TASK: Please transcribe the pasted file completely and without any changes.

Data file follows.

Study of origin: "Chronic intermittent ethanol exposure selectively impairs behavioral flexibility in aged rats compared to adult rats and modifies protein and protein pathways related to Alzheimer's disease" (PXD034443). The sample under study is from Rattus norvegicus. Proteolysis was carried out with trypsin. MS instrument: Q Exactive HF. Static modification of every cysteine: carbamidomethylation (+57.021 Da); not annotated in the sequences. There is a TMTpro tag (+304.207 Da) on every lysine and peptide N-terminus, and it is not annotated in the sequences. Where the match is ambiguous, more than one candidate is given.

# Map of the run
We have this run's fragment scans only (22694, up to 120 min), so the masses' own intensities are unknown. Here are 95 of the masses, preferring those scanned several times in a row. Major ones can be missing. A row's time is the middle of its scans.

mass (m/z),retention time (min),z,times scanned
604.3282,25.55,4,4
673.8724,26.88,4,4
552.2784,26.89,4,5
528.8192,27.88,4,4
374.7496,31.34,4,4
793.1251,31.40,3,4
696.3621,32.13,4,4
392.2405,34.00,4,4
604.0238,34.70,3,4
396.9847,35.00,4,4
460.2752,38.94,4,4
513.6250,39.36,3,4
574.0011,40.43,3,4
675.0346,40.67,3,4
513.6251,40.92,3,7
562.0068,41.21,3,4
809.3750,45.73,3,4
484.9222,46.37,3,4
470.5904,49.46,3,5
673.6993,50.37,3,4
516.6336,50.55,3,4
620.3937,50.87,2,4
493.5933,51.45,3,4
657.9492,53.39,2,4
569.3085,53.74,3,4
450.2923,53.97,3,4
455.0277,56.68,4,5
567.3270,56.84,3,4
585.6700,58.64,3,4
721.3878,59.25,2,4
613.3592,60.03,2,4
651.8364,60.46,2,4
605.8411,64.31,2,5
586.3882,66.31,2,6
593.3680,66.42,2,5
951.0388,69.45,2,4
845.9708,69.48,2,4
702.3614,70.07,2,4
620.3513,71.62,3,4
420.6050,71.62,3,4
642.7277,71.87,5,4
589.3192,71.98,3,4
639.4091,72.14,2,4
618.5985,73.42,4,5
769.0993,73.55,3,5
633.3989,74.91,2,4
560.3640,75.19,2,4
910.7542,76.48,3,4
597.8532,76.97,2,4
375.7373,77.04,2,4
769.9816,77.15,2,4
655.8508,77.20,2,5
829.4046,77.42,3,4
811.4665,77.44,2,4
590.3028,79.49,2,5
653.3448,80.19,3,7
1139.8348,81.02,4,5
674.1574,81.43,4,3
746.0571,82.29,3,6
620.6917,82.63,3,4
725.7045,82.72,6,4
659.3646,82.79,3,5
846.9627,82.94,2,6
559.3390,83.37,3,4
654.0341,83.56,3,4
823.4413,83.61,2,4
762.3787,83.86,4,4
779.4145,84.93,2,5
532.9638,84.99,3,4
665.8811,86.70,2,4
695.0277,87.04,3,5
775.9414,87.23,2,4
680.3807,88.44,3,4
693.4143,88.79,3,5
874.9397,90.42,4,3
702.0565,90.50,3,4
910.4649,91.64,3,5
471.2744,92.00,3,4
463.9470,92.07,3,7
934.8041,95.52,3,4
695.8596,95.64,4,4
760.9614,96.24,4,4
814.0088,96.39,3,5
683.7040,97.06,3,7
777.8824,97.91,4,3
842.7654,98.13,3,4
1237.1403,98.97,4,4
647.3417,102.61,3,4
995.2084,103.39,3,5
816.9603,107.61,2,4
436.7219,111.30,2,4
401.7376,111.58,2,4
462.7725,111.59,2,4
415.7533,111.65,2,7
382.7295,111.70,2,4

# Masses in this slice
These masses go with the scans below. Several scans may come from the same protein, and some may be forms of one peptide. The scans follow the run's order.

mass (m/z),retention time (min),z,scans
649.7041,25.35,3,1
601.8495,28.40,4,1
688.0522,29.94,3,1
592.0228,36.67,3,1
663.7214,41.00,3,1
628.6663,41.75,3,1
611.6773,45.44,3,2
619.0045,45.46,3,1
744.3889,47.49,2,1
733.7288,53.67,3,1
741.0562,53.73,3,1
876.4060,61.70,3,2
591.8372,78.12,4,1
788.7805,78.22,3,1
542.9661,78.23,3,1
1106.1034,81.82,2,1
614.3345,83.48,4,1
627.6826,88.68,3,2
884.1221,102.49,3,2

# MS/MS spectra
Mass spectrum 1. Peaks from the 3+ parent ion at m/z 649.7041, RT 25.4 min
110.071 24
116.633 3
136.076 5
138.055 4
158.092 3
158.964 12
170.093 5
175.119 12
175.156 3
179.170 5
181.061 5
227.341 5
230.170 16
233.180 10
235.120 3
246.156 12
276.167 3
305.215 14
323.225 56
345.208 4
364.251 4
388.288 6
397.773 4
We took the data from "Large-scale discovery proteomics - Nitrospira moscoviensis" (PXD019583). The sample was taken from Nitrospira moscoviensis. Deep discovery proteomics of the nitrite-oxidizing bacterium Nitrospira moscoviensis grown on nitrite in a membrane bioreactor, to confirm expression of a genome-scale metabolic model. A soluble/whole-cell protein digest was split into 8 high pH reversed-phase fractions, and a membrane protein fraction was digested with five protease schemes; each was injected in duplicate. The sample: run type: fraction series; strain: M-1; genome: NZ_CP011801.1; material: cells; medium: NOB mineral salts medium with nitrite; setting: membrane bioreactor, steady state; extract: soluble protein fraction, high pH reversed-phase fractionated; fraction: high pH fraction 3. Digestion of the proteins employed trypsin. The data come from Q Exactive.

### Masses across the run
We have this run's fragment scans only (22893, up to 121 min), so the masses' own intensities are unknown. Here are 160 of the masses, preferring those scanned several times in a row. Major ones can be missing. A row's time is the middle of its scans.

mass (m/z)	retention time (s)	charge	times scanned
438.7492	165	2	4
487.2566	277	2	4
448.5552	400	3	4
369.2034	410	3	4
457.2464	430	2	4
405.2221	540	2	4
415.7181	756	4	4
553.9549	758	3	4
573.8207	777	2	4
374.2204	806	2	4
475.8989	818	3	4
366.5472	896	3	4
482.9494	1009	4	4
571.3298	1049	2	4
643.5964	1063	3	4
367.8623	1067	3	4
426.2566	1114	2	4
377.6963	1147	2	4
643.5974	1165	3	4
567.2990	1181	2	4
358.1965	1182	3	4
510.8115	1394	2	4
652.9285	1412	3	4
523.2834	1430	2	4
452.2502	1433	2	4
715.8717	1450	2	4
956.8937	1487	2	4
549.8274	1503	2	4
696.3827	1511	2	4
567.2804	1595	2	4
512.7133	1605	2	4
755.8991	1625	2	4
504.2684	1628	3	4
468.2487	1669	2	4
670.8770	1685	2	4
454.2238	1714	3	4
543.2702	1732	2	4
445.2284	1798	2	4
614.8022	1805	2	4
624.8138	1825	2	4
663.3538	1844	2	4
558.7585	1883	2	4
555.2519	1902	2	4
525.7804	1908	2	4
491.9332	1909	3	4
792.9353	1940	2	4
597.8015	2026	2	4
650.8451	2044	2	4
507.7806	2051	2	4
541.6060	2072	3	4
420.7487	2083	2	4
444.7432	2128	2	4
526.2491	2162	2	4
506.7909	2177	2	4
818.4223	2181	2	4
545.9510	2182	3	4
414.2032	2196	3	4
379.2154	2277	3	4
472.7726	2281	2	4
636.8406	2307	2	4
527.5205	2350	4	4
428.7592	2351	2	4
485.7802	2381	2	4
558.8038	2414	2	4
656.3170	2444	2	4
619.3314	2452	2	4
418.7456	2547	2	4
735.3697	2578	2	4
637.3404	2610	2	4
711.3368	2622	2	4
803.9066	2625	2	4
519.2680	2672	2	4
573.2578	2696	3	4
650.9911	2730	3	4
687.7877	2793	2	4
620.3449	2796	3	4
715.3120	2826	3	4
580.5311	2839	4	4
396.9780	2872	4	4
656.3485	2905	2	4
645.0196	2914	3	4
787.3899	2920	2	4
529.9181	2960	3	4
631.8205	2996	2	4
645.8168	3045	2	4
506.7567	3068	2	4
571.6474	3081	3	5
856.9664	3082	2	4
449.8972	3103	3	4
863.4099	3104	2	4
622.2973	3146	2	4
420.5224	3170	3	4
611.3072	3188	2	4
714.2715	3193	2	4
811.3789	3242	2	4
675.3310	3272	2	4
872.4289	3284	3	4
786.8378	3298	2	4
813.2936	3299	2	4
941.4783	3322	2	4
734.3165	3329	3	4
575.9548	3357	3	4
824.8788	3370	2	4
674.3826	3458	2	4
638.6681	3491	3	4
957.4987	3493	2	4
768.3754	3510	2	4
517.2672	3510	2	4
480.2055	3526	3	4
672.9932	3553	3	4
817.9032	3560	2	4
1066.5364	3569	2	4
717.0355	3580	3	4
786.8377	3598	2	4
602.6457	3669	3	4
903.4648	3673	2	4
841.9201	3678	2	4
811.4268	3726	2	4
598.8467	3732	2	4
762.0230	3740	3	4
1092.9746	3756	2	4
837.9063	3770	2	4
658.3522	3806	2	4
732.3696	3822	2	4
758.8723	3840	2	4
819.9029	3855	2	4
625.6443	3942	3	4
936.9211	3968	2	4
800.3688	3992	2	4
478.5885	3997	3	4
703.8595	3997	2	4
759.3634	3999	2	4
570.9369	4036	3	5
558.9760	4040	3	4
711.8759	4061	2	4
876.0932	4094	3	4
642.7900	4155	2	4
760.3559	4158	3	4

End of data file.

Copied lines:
Study of origin: "Chronic intermittent ethanol exposure selectively impairs behavioral flexibility in aged rats compared to adult rats and modifies protein and protein pathways related to Alzheimer's disease" (PXD034443). The sample under study is from Rattus norvegicus. Proteolysis was carried out with trypsin. MS instrument: Q Exactive HF. Static modification of every cysteine: carbamidomethylation (+57.021 Da); not annotated in the sequences. There is a TMTpro tag (+304.207 Da) on every lysine and peptide N-terminus, and it is not annotated in the sequences. Where the match is ambiguous, more than one candidate is given.

# Map of the run
We have this run's fragment scans only (22694, up to 120 min), so the masses' own intensities are unknown. Here are 95 of the masses, preferring those scanned several times in a row. Major ones can be missing. A row's time is the middle of its scans.

mass (m/z),retention time (min),z,times scanned
604.3282,25.55,4,4
673.8724,26.88,4,4
552.2784,26.89,4,5
528.8192,27.88,4,4
374.7496,31.34,4,4
793.1251,31.40,3,4
696.3621,32.13,4,4
392.2405,34.00,4,4
604.0238,34.70,3,4
396.9847,35.00,4,4
460.2752,38.94,4,4
513.6250,39.36,3,4
574.0011,40.43,3,4
675.0346,40.67,3,4
513.6251,40.92,3,7
562.0068,41.21,3,4
809.3750,45.73,3,4
484.9222,46.37,3,4
470.5904,49.46,3,5
673.6993,50.37,3,4
516.6336,50.55,3,4
620.3937,50.87,2,4
493.5933,51.45,3,4
657.9492,53.39,2,4
569.3085,53.74,3,4
450.2923,53.97,3,4
455.0277,56.68,4,5
567.3270,56.84,3,4
585.6700,58.64,3,4
721.3878,59.25,2,4
613.3592,60.03,2,4
651.8364,60.46,2,4
605.8411,64.31,2,5
586.3882,66.31,2,6
593.3680,66.42,2,5
951.0388,69.45,2,4
845.9708,69.48,2,4
702.3614,70.07,2,4
620.3513,71.62,3,4
420.6050,71.62,3,4
642.7277,71.87,5,4
589.3192,71.98,3,4
639.4091,72.14,2,4
618.5985,73.42,4,5
769.0993,73.55,3,5
633.3989,74.91,2,4
560.3640,75.19,2,4
910.7542,76.48,3,4
597.8532,76.97,2,4
375.7373,77.04,2,4
769.9816,77.15,2,4
655.8508,77.20,2,5
829.4046,77.42,3,4
811.4665,77.44,2,4
590.3028,79.49,2,5
653.3448,80.19,3,7
1139.8348,81.02,4,5
674.1574,81.43,4,3
746.0571,82.29,3,6
620.6917,82.63,3,4
725.7045,82.72,6,4
659.3646,82.79,3,5
846.9627,82.94,2,6
559.3390,83.37,3,4
654.0341,83.56,3,4
823.4413,83.61,2,4
762.3787,83.86,4,4
779.4145,84.93,2,5
532.9638,84.99,3,4
665.8811,86.70,2,4
695.0277,87.04,3,5
775.9414,87.23,2,4
680.3807,88.44,3,4
693.4143,88.79,3,5
874.9397,90.42,4,3
702.0565,90.50,3,4
910.4649,91.64,3,5
471.2744,92.00,3,4
463.9470,92.07,3,7
934.8041,95.52,3,4
695.8596,95.64,4,4
760.9614,96.24,4,4
814.0088,96.39,3,5
683.7040,97.06,3,7
777.8824,97.91,4,3
842.7654,98.13,3,4
1237.1403,98.97,4,4
647.3417,102.61,3,4
995.2084,103.39,3,5
816.9603,107.61,2,4
436.7219,111.30,2,4
401.7376,111.58,2,4
462.7725,111.59,2,4
415.7533,111.65,2,7
382.7295,111.70,2,4

# Masses in this slice
These masses go with the scans below. Several scans may come from the same protein, and some may be forms of one peptide. The scans follow the run's order.

mass (m/z),retention time (min),z,scans
649.7041,25.35,3,1
601.8495,28.40,4,1
688.0522,29.94,3,1
592.0228,36.67,3,1
663.7214,41.00,3,1
628.6663,41.75,3,1
611.6773,45.44,3,2
619.0045,45.46,3,1
744.3889,47.49,2,1
733.7288,53.67,3,1
741.0562,53.73,3,1
876.4060,61.70,3,2
591.8372,78.12,4,1
788.7805,78.22,3,1
542.9661,78.23,3,1
1106.1034,81.82,2,1
614.3345,83.48,4,1
627.6826,88.68,3,2
884.1221,102.49,3,2

# MS/MS spectra
Mass spectrum 1. Peaks from the 3+ parent ion at m/z 649.7041, RT 25.4 min
110.071 24
116.633 3
136.076 5
138.055 4
158.092 3
158.964 12
170.093 5
175.119 12
175.156 3
179.170 5
181.061 5
227.341 5
230.170 16
233.180 10
235.120 3
246.156 12
276.167 3
305.215 14
323.225 56
345.208 4
364.251 4
388.288 6
397.773 4
We took the data from "Large-scale discovery proteomics - Nitrospira moscoviensis" (PXD019583). The sample was taken from Nitrospira moscoviensis. Deep discovery proteomics of the nitrite-oxidizing bacterium Nitrospira moscoviensis grown on nitrite in a membrane bioreactor, to confirm expression of a genome-scale metabolic model. A soluble/whole-cell protein digest was split into 8 high pH reversed-phase fractions, and a membrane protein fraction was digested with five protease schemes; each was injected in duplicate. The sample: run type: fraction series; strain: M-1; genome: NZ_CP011801.1; material: cells; medium: NOB mineral salts medium with nitrite; setting: membrane bioreactor, steady state; extract: soluble protein fraction, high pH reversed-phase fractionated; fraction: high pH fraction 3. Digestion of the proteins employed trypsin. The data come from Q Exactive.

### Masses across the run
We have this run's fragment scans only (22893, up to 121 min), so the masses' own intensities are unknown. Here are 160 of the masses, preferring those scanned several times in a row. Major ones can be missing. A row's time is the middle of its scans.

mass (m/z)	retention time (s)	charge	times scanned
438.7492	165	2	4
487.2566	277	2	4
448.5552	400	3	4
369.2034	410	3	4
457.2464	430	2	4
405.2221	540	2	4
415.7181	756	4	4
553.9549	758	3	4
573.8207	777	2	4
374.2204	806	2	4
475.8989	818	3	4
366.5472	896	3	4
482.9494	1009	4	4
571.3298	1049	2	4
643.5964	1063	3	4
367.8623	1067	3	4
426.2566	1114	2	4
377.6963	1147	2	4
643.5974	1165	3	4
567.2990	1181	2	4
358.1965	1182	3	4
510.8115	1394	2	4
652.9285	1412	3	4
523.2834	1430	2	4
452.2502	1433	2	4
715.8717	1450	2	4
956.8937	1487	2	4
549.8274	1503	2	4
696.3827	1511	2	4
567.2804	1595	2	4
512.7133	1605	2	4
755.8991	1625	2	4
504.2684	1628	3	4
468.2487	1669	2	4
670.8770	1685	2	4
454.2238	1714	3	4
543.2702	1732	2	4
445.2284	1798	2	4
614.8022	1805	2	4
624.8138	1825	2	4
663.3538	1844	2	4
558.7585	1883	2	4
555.2519	1902	2	4
525.7804	1908	2	4
491.9332	1909	3	4
792.9353	1940	2	4
597.8015	2026	2	4
650.8451	2044	2	4
507.7806	2051	2	4
541.6060	2072	3	4
420.7487	2083	2	4
444.7432	2128	2	4
526.2491	2162	2	4
506.7909	2177	2	4
818.4223	2181	2	4
545.9510	2182	3	4
414.2032	2196	3	4
379.2154	2277	3	4
472.7726	2281	2	4
636.8406	2307	2	4
527.5205	2350	4	4
428.7592	2351	2	4
485.7802	2381	2	4
558.8038	2414	2	4
656.3170	2444	2	4
619.3314	2452	2	4
418.7456	2547	2	4
735.3697	2578	2	4
637.3404	2610	2	4
711.3368	2622	2	4
803.9066	2625	2	4
519.2680	2672	2	4
573.2578	2696	3	4
650.9911	2730	3	4
687.7877	2793	2	4
620.3449	2796	3	4
715.3120	2826	3	4
580.5311	2839	4	4
396.9780	2872	4	4
656.3485	2905	2	4
645.0196	2914	3	4
787.3899	2920	2	4
529.9181	2960	3	4
631.8205	2996	2	4
645.8168	3045	2	4
506.7567	3068	2	4
571.6474	3081	3	5
856.9664	3082	2	4
449.8972	3103	3	4
863.4099	3104	2	4
622.2973	3146	2	4
420.5224	3170	3	4
611.3072	3188	2	4
714.2715	3193	2	4
811.3789	3242	2	4
675.3310	3272	2	4
872.4289	3284	3	4
786.8378	3298	2	4
813.2936	3299	2	4
941.4783	3322	2	4
734.3165	3329	3	4
575.9548	3357	3	4
824.8788	3370	2	4
674.3826	3458	2	4
638.6681	3491	3	4
957.4987	3493	2	4
768.3754	3510	2	4
517.2672	3510	2	4
480.2055	3526	3	4
672.9932	3553	3	4
817.9032	3560	2	4
1066.5364	3569	2	4
717.0355	3580	3	4
786.8377	3598	2	4
602.6457	3669	3	4
903.4648	3673	2	4
841.9201	3678	2	4
811.4268	3726	2	4
598.8467	3732	2	4
762.0230	3740	3	4
1092.9746	3756	2	4
837.9063	3770	2	4
658.3522	3806	2	4
732.3696	3822	2	4
758.8723	3840	2	4
819.9029	3855	2	4
625.6443	3942	3	4
936.9211	3968	2	4
800.3688	3992	2	4
478.5885	3997	3	4
703.8595	3997	2	4
759.3634	3999	2	4
570.9369	4036	3	5
558.9760	4040	3	4
711.8759	4061	2	4
876.0932	4094	3	4
642.7900	4155	2	4
760.3559	4158	3	4